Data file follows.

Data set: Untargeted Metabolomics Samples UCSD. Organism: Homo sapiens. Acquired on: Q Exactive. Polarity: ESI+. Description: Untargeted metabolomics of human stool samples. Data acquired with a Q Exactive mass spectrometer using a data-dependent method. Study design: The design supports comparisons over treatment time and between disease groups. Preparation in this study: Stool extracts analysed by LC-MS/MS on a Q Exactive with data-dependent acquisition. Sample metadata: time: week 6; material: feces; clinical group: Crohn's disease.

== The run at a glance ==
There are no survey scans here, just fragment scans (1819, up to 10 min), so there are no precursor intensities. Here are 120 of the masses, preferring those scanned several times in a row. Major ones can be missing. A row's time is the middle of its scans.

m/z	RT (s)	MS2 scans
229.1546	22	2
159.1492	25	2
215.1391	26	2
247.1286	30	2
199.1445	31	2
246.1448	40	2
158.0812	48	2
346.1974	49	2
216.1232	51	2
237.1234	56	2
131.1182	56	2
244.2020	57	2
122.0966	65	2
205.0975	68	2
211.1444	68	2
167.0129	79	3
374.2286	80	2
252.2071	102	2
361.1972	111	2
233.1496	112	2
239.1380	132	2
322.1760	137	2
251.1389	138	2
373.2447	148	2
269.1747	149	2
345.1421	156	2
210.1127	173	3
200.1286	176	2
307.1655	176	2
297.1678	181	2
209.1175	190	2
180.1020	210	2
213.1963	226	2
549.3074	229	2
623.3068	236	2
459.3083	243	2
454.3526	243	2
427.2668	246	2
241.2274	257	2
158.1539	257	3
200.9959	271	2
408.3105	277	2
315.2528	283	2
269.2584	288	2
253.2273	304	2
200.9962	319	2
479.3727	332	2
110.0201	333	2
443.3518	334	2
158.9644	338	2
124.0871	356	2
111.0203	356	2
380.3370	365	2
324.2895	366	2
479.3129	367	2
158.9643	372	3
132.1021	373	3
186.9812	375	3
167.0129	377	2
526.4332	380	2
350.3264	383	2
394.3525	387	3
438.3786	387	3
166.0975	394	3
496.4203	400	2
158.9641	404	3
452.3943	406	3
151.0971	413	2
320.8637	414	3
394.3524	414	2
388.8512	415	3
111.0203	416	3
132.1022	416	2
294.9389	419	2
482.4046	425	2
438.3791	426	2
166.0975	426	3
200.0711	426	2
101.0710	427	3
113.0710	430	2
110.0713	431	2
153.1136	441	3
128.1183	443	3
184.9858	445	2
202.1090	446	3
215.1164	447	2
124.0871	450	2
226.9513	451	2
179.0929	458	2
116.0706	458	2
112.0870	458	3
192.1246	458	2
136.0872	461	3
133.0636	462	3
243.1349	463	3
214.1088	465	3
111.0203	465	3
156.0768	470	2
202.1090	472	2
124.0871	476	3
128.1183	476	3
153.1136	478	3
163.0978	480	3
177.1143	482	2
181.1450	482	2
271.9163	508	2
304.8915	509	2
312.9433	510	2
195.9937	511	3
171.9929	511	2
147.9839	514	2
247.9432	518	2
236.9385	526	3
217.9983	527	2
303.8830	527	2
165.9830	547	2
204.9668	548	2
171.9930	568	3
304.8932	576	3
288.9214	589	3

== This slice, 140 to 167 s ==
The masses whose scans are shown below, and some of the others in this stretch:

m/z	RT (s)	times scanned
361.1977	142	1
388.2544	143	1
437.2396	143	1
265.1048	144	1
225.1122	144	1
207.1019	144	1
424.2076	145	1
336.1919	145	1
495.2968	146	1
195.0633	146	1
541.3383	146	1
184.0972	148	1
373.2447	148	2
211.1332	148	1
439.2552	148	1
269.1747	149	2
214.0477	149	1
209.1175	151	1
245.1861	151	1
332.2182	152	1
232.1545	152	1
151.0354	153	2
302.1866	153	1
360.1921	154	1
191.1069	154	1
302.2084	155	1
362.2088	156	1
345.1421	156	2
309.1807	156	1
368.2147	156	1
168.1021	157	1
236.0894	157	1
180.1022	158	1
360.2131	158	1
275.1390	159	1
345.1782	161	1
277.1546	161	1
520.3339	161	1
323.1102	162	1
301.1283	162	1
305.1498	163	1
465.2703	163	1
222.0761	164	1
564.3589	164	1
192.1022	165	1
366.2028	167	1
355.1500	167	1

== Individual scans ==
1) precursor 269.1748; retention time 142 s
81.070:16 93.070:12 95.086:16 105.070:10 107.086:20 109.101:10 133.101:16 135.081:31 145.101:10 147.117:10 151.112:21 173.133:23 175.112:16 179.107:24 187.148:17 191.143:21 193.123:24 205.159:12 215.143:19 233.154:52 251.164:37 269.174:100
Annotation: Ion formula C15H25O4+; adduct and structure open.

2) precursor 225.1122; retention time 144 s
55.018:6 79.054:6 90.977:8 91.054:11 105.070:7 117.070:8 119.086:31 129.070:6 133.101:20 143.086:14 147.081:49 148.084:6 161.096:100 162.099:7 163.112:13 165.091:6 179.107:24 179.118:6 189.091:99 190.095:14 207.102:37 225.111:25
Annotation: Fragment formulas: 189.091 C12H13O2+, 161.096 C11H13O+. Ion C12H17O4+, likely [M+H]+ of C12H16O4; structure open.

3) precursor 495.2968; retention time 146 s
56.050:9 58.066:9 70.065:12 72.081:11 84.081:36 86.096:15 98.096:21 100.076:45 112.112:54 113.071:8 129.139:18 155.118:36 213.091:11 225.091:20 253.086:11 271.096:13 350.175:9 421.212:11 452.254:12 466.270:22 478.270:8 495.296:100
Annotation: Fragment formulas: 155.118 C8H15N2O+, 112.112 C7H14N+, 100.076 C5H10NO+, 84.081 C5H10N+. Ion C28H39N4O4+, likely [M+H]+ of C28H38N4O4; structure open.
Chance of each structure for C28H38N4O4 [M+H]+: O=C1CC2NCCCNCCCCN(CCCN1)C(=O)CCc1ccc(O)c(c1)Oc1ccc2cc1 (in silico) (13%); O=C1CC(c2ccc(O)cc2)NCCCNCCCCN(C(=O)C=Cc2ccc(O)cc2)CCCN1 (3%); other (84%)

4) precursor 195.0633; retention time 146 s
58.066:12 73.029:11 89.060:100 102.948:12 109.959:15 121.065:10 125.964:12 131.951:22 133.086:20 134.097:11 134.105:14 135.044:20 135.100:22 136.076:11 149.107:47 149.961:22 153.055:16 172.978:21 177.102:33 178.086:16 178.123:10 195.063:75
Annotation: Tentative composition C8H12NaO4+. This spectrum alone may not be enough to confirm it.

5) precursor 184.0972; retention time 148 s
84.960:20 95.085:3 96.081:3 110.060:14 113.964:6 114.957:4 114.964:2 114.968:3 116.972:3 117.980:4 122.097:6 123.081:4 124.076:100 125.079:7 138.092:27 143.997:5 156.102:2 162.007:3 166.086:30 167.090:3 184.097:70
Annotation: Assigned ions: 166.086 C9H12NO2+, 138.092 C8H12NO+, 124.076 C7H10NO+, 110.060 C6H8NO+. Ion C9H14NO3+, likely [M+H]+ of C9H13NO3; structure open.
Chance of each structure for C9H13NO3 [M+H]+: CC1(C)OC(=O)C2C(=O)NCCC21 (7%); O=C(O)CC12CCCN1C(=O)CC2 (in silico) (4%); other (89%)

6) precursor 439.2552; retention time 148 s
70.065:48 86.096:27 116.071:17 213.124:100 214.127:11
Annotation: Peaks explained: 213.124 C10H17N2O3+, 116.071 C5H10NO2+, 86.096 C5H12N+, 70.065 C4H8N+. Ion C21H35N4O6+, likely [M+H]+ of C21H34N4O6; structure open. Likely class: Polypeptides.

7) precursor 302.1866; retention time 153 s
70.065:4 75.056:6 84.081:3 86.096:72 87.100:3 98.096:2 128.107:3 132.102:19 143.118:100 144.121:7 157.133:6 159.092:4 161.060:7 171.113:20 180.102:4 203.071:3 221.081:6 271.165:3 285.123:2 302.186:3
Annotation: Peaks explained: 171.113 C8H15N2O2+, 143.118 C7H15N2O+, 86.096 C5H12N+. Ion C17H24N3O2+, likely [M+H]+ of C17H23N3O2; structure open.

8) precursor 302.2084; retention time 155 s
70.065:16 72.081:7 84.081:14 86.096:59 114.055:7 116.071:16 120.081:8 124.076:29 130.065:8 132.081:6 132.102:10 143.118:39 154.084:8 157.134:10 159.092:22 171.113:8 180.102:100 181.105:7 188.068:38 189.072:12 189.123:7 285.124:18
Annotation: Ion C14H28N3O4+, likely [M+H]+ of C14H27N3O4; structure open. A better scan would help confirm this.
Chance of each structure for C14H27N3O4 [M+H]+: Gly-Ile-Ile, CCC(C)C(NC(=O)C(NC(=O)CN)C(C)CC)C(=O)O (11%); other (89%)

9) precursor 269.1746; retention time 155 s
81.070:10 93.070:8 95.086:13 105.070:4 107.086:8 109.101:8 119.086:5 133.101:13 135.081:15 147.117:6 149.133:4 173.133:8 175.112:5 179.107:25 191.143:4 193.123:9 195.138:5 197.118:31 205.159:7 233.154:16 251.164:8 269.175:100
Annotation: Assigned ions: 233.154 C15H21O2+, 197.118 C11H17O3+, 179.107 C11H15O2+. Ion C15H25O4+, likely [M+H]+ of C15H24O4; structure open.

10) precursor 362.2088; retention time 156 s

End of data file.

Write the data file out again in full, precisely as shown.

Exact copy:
Data set: Untargeted Metabolomics Samples UCSD. Organism: Homo sapiens. Acquired on: Q Exactive. Polarity: ESI+. Description: Untargeted metabolomics of human stool samples. Data acquired with a Q Exactive mass spectrometer using a data-dependent method. Study design: The design supports comparisons over treatment time and between disease groups. Preparation in this study: Stool extracts analysed by LC-MS/MS on a Q Exactive with data-dependent acquisition. Sample metadata: time: week 6; material: feces; clinical group: Crohn's disease.

== The run at a glance ==
There are no survey scans here, just fragment scans (1819, up to 10 min), so there are no precursor intensities. Here are 120 of the masses, preferring those scanned several times in a row. Major ones can be missing. A row's time is the middle of its scans.

m/z	RT (s)	MS2 scans
229.1546	22	2
159.1492	25	2
215.1391	26	2
247.1286	30	2
199.1445	31	2
246.1448	40	2
158.0812	48	2
346.1974	49	2
216.1232	51	2
237.1234	56	2
131.1182	56	2
244.2020	57	2
122.0966	65	2
205.0975	68	2
211.1444	68	2
167.0129	79	3
374.2286	80	2
252.2071	102	2
361.1972	111	2
233.1496	112	2
239.1380	132	2
322.1760	137	2
251.1389	138	2
373.2447	148	2
269.1747	149	2
345.1421	156	2
210.1127	173	3
200.1286	176	2
307.1655	176	2
297.1678	181	2
209.1175	190	2
180.1020	210	2
213.1963	226	2
549.3074	229	2
623.3068	236	2
459.3083	243	2
454.3526	243	2
427.2668	246	2
241.2274	257	2
158.1539	257	3
200.9959	271	2
408.3105	277	2
315.2528	283	2
269.2584	288	2
253.2273	304	2
200.9962	319	2
479.3727	332	2
110.0201	333	2
443.3518	334	2
158.9644	338	2
124.0871	356	2
111.0203	356	2
380.3370	365	2
324.2895	366	2
479.3129	367	2
158.9643	372	3
132.1021	373	3
186.9812	375	3
167.0129	377	2
526.4332	380	2
350.3264	383	2
394.3525	387	3
438.3786	387	3
166.0975	394	3
496.4203	400	2
158.9641	404	3
452.3943	406	3
151.0971	413	2
320.8637	414	3
394.3524	414	2
388.8512	415	3
111.0203	416	3
132.1022	416	2
294.9389	419	2
482.4046	425	2
438.3791	426	2
166.0975	426	3
200.0711	426	2
101.0710	427	3
113.0710	430	2
110.0713	431	2
153.1136	441	3
128.1183	443	3
184.9858	445	2
202.1090	446	3
215.1164	447	2
124.0871	450	2
226.9513	451	2
179.0929	458	2
116.0706	458	2
112.0870	458	3
192.1246	458	2
136.0872	461	3
133.0636	462	3
243.1349	463	3
214.1088	465	3
111.0203	465	3
156.0768	470	2
202.1090	472	2
124.0871	476	3
128.1183	476	3
153.1136	478	3
163.0978	480	3
177.1143	482	2
181.1450	482	2
271.9163	508	2
304.8915	509	2
312.9433	510	2
195.9937	511	3
171.9929	511	2
147.9839	514	2
247.9432	518	2
236.9385	526	3
217.9983	527	2
303.8830	527	2
165.9830	547	2
204.9668	548	2
171.9930	568	3
304.8932	576	3
288.9214	589	3

== This slice, 140 to 167 s ==
The masses whose scans are shown below, and some of the others in this stretch:

m/z	RT (s)	times scanned
361.1977	142	1
388.2544	143	1
437.2396	143	1
265.1048	144	1
225.1122	144	1
207.1019	144	1
424.2076	145	1
336.1919	145	1
495.2968	146	1
195.0633	146	1
541.3383	146	1
184.0972	148	1
373.2447	148	2
211.1332	148	1
439.2552	148	1
269.1747	149	2
214.0477	149	1
209.1175	151	1
245.1861	151	1
332.2182	152	1
232.1545	152	1
151.0354	153	2
302.1866	153	1
360.1921	154	1
191.1069	154	1
302.2084	155	1
362.2088	156	1
345.1421	156	2
309.1807	156	1
368.2147	156	1
168.1021	157	1
236.0894	157	1
180.1022	158	1
360.2131	158	1
275.1390	159	1
345.1782	161	1
277.1546	161	1
520.3339	161	1
323.1102	162	1
301.1283	162	1
305.1498	163	1
465.2703	163	1
222.0761	164	1
564.3589	164	1
192.1022	165	1
366.2028	167	1
355.1500	167	1

== Individual scans ==
1) precursor 269.1748; retention time 142 s
81.070:16 93.070:12 95.086:16 105.070:10 107.086:20 109.101:10 133.101:16 135.081:31 145.101:10 147.117:10 151.112:21 173.133:23 175.112:16 179.107:24 187.148:17 191.143:21 193.123:24 205.159:12 215.143:19 233.154:52 251.164:37 269.174:100
Annotation: Ion formula C15H25O4+; adduct and structure open.

2) precursor 225.1122; retention time 144 s
55.018:6 79.054:6 90.977:8 91.054:11 105.070:7 117.070:8 119.086:31 129.070:6 133.101:20 143.086:14 147.081:49 148.084:6 161.096:100 162.099:7 163.112:13 165.091:6 179.107:24 179.118:6 189.091:99 190.095:14 207.102:37 225.111:25
Annotation: Fragment formulas: 189.091 C12H13O2+, 161.096 C11H13O+. Ion C12H17O4+, likely [M+H]+ of C12H16O4; structure open.

3) precursor 495.2968; retention time 146 s
56.050:9 58.066:9 70.065:12 72.081:11 84.081:36 86.096:15 98.096:21 100.076:45 112.112:54 113.071:8 129.139:18 155.118:36 213.091:11 225.091:20 253.086:11 271.096:13 350.175:9 421.212:11 452.254:12 466.270:22 478.270:8 495.296:100
Annotation: Fragment formulas: 155.118 C8H15N2O+, 112.112 C7H14N+, 100.076 C5H10NO+, 84.081 C5H10N+. Ion C28H39N4O4+, likely [M+H]+ of C28H38N4O4; structure open.
Chance of each structure for C28H38N4O4 [M+H]+: O=C1CC2NCCCNCCCCN(CCCN1)C(=O)CCc1ccc(O)c(c1)Oc1ccc2cc1 (in silico) (13%); O=C1CC(c2ccc(O)cc2)NCCCNCCCCN(C(=O)C=Cc2ccc(O)cc2)CCCN1 (3%); other (84%)

4) precursor 195.0633; retention time 146 s
58.066:12 73.029:11 89.060:100 102.948:12 109.959:15 121.065:10 125.964:12 131.951:22 133.086:20 134.097:11 134.105:14 135.044:20 135.100:22 136.076:11 149.107:47 149.961:22 153.055:16 172.978:21 177.102:33 178.086:16 178.123:10 195.063:75
Annotation: Tentative composition C8H12NaO4+. This spectrum alone may not be enough to confirm it.

5) precursor 184.0972; retention time 148 s
84.960:20 95.085:3 96.081:3 110.060:14 113.964:6 114.957:4 114.964:2 114.968:3 116.972:3 117.980:4 122.097:6 123.081:4 124.076:100 125.079:7 138.092:27 143.997:5 156.102:2 162.007:3 166.086:30 167.090:3 184.097:70
Annotation: Assigned ions: 166.086 C9H12NO2+, 138.092 C8H12NO+, 124.076 C7H10NO+, 110.060 C6H8NO+. Ion C9H14NO3+, likely [M+H]+ of C9H13NO3; structure open.
Chance of each structure for C9H13NO3 [M+H]+: CC1(C)OC(=O)C2C(=O)NCCC21 (7%); O=C(O)CC12CCCN1C(=O)CC2 (in silico) (4%); other (89%)

6) precursor 439.2552; retention time 148 s
70.065:48 86.096:27 116.071:17 213.124:100 214.127:11
Annotation: Peaks explained: 213.124 C10H17N2O3+, 116.071 C5H10NO2+, 86.096 C5H12N+, 70.065 C4H8N+. Ion C21H35N4O6+, likely [M+H]+ of C21H34N4O6; structure open. Likely class: Polypeptides.

7) precursor 302.1866; retention time 153 s
70.065:4 75.056:6 84.081:3 86.096:72 87.100:3 98.096:2 128.107:3 132.102:19 143.118:100 144.121:7 157.133:6 159.092:4 161.060:7 171.113:20 180.102:4 203.071:3 221.081:6 271.165:3 285.123:2 302.186:3
Annotation: Peaks explained: 171.113 C8H15N2O2+, 143.118 C7H15N2O+, 86.096 C5H12N+. Ion C17H24N3O2+, likely [M+H]+ of C17H23N3O2; structure open.

8) precursor 302.2084; retention time 155 s
70.065:16 72.081:7 84.081:14 86.096:59 114.055:7 116.071:16 120.081:8 124.076:29 130.065:8 132.081:6 132.102:10 143.118:39 154.084:8 157.134:10 159.092:22 171.113:8 180.102:100 181.105:7 188.068:38 189.072:12 189.123:7 285.124:18
Annotation: Ion C14H28N3O4+, likely [M+H]+ of C14H27N3O4; structure open. A better scan would help confirm this.
Chance of each structure for C14H27N3O4 [M+H]+: Gly-Ile-Ile, CCC(C)C(NC(=O)C(NC(=O)CN)C(C)CC)C(=O)O (11%); other (89%)

9) precursor 269.1746; retention time 155 s
81.070:10 93.070:8 95.086:13 105.070:4 107.086:8 109.101:8 119.086:5 133.101:13 135.081:15 147.117:6 149.133:4 173.133:8 175.112:5 179.107:25 191.143:4 193.123:9 195.138:5 197.118:31 205.159:7 233.154:16 251.164:8 269.175:100
Annotation: Assigned ions: 233.154 C15H21O2+, 197.118 C11H17O3+, 179.107 C11H15O2+. Ion C15H25O4+, likely [M+H]+ of C15H24O4; structure open.

10) precursor 362.2088; retention time 156 s